Author(s): Akbour RA, Douch J, Hamdani M, Schmitz P, Akbour RA, Douch J, Hamdani M, Schmitz P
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Abstract To evaluate the risk of contaminant transport by mobile colloids, it seems essential to understand how colloids and associated pollutants behave during their migration through uncontaminated soil or groundwater. In this study, we investigated at pH 4 the influence of flow velocity, humic acid, solution Ca(2+) concentrations, and trace metals (Pb(2+), Cu(2+)) on the transport and deposition of kaolinite particles through a pure crystalline quartz sand as porous medium. A short-pulse chromatographic technique was used to measure colloid deposition. Adsorption of humic acid to the kaolinite increase its negative surface charge and then decrease colloid deposition. Experiments with different flow rates showed that humic-coated kaolinite colloid deposition followed a first-order kinetic rate law. The deposition rate coefficients of humic-coated kaolinite colloids increase with increasing Ca(2+) concentration in the suspension. The effect of trace metals on the mobility is studied by injecting two suspensions with different concentrations of Pb(2+) and Cu(2+). At very low cation concentration, the fraction of colloids retained is low and roughly independent of the nature of divalent cations. At high concentration, the deposition is higher and depends on the affinity of divalent cations toward humic-coated kaolinite colloids.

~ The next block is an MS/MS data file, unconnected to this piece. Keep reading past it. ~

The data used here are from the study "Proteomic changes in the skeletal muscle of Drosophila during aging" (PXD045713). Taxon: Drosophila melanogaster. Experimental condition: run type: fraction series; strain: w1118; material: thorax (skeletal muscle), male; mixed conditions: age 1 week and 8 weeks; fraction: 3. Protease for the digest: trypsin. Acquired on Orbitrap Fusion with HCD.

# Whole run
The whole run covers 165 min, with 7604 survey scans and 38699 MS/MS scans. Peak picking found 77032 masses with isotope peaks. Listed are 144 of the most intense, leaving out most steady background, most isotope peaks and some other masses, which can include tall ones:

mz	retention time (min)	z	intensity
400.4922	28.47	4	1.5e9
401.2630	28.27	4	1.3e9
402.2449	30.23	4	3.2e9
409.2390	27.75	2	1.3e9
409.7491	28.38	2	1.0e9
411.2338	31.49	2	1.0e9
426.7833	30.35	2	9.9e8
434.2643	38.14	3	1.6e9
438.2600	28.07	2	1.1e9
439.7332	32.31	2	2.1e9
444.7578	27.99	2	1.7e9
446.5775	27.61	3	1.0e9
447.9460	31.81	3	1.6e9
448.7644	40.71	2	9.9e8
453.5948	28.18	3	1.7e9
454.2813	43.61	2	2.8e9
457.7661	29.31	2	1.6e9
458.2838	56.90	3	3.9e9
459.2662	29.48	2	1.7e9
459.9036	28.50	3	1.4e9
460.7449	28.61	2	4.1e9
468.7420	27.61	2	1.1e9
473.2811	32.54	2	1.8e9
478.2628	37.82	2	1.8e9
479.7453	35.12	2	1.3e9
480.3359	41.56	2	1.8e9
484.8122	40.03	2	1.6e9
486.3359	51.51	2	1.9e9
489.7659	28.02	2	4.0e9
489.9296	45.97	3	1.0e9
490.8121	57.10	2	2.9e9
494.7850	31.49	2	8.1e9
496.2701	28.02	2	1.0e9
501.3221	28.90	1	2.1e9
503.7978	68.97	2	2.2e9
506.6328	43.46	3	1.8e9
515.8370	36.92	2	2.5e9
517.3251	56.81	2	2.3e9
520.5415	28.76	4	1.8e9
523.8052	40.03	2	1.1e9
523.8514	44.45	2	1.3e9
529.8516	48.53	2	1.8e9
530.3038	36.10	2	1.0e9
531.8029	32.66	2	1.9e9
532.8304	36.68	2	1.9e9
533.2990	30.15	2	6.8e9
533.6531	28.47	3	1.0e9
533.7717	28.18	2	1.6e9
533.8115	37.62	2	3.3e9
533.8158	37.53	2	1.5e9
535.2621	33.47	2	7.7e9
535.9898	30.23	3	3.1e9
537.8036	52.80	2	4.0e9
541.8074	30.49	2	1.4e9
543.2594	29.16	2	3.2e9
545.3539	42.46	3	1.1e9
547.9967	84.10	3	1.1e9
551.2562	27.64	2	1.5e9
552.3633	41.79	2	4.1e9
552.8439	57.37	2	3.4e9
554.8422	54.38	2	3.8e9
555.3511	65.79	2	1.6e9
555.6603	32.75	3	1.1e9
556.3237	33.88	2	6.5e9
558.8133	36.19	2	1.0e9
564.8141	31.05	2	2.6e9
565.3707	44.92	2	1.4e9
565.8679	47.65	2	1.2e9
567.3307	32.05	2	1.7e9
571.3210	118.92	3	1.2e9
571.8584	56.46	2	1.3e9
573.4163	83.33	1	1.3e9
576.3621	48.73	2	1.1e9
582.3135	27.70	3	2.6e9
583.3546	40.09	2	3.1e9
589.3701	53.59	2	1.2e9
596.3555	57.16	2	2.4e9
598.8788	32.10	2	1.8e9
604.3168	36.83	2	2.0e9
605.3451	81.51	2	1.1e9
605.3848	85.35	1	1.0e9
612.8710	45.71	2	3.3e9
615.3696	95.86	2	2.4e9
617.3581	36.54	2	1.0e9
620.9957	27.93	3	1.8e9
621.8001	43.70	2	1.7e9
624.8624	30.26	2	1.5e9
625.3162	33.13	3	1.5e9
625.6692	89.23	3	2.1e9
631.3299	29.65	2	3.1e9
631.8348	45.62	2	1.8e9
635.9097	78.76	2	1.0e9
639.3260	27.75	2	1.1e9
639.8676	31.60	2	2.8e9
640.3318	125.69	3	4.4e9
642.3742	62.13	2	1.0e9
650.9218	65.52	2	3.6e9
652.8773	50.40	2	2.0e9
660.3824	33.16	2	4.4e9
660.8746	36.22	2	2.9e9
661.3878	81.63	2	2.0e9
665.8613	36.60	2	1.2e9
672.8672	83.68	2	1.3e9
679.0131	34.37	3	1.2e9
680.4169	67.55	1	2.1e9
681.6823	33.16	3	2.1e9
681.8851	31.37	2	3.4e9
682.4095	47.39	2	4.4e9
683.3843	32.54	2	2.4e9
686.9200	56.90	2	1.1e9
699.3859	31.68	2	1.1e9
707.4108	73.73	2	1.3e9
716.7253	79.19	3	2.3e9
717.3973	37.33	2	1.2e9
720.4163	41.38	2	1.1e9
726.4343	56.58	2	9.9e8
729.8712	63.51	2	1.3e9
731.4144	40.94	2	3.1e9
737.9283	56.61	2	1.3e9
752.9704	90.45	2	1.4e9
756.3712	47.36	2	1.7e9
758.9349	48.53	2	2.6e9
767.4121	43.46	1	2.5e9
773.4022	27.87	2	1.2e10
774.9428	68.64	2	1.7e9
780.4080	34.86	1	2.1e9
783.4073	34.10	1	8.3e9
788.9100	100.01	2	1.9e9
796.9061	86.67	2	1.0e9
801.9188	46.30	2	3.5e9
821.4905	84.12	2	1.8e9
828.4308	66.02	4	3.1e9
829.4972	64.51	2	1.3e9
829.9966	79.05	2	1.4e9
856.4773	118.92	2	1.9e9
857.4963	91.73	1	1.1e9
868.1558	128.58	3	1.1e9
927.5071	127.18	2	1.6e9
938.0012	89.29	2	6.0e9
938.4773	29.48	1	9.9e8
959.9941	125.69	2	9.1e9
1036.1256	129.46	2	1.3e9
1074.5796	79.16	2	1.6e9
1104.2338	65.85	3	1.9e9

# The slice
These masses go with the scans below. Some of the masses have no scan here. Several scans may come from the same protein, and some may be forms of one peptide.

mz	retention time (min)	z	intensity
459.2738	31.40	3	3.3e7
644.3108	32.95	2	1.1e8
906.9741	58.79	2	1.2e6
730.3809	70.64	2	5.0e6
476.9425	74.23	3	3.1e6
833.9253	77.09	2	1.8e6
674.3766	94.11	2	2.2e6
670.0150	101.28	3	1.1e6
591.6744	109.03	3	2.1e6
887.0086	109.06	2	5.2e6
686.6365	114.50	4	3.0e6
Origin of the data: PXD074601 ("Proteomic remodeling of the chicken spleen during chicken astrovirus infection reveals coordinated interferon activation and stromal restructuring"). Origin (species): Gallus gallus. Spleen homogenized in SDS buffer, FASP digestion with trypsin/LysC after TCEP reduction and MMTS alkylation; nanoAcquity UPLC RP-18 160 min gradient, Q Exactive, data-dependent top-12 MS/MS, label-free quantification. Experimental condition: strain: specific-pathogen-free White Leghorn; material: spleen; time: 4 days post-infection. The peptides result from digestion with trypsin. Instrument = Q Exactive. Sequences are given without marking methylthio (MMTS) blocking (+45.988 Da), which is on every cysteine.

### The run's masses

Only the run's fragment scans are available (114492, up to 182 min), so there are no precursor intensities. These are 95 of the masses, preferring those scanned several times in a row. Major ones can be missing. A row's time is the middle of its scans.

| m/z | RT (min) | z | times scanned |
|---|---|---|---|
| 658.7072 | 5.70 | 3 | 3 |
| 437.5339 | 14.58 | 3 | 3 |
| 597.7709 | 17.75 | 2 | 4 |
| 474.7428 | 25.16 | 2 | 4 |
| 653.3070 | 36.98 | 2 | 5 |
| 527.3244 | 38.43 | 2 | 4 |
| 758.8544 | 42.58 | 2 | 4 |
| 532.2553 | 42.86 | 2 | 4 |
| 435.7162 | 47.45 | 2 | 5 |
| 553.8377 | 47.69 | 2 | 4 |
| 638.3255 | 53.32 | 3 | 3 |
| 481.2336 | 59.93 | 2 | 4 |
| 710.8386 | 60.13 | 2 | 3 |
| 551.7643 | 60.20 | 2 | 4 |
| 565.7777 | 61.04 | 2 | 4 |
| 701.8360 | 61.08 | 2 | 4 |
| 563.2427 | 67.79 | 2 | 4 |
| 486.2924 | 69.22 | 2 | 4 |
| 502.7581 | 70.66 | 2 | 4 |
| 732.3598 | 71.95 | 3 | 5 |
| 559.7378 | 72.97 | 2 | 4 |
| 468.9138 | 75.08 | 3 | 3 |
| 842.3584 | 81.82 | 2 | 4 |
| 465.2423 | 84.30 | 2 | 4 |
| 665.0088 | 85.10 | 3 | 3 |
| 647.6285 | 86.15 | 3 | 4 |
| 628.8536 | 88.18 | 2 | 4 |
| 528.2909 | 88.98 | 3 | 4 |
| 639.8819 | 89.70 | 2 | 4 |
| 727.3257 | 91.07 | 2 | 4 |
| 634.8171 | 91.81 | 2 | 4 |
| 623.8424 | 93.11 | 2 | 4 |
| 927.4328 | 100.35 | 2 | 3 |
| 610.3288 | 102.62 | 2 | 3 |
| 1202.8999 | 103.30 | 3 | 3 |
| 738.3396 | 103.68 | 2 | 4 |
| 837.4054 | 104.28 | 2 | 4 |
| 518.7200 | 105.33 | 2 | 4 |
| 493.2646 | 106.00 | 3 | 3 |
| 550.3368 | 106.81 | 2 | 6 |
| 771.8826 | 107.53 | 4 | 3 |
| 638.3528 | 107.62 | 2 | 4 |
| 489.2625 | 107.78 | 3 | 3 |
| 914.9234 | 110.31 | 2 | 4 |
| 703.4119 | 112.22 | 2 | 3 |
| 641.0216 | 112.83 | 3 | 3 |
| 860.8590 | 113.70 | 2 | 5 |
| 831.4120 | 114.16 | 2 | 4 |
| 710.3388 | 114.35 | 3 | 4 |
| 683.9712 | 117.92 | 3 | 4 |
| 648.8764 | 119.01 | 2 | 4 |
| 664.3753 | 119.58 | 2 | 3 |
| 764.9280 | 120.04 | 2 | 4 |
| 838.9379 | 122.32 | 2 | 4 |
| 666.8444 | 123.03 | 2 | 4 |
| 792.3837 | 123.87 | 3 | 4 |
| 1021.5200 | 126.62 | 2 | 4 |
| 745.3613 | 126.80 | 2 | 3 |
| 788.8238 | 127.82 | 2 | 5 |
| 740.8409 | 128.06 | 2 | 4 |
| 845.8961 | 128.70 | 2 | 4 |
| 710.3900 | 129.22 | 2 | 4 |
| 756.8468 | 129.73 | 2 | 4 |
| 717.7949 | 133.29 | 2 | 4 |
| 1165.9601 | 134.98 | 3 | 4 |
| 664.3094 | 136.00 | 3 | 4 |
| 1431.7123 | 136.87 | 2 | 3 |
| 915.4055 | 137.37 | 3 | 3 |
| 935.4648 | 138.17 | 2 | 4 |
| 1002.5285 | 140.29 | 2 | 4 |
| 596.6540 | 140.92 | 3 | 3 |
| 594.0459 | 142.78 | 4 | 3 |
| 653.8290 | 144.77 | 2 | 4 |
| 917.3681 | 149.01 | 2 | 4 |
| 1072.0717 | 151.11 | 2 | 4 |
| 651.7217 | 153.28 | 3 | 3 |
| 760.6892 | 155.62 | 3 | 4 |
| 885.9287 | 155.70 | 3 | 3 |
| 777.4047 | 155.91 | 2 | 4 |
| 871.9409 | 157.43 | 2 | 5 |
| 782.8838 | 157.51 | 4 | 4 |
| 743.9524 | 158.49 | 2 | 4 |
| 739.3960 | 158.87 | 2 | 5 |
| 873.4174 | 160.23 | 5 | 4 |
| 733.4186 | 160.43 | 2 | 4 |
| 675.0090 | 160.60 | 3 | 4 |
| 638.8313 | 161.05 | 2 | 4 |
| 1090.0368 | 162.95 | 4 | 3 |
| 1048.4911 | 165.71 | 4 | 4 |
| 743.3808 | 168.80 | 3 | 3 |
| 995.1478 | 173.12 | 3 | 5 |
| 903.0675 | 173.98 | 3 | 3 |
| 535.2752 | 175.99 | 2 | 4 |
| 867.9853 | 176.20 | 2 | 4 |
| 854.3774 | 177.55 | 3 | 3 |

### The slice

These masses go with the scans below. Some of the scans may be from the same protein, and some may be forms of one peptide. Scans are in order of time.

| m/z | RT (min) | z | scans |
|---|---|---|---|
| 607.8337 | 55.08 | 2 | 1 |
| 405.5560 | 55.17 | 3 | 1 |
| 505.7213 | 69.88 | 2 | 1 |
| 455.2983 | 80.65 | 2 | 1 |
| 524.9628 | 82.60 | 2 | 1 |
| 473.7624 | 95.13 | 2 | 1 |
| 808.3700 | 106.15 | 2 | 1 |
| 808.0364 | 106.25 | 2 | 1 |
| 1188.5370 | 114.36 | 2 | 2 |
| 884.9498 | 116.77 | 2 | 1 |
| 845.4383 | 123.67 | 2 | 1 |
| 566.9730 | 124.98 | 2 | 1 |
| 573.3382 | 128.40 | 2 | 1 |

This article was published in J Colloid Interface Sci
and referenced in Journal of Environmental & Analytical Toxicology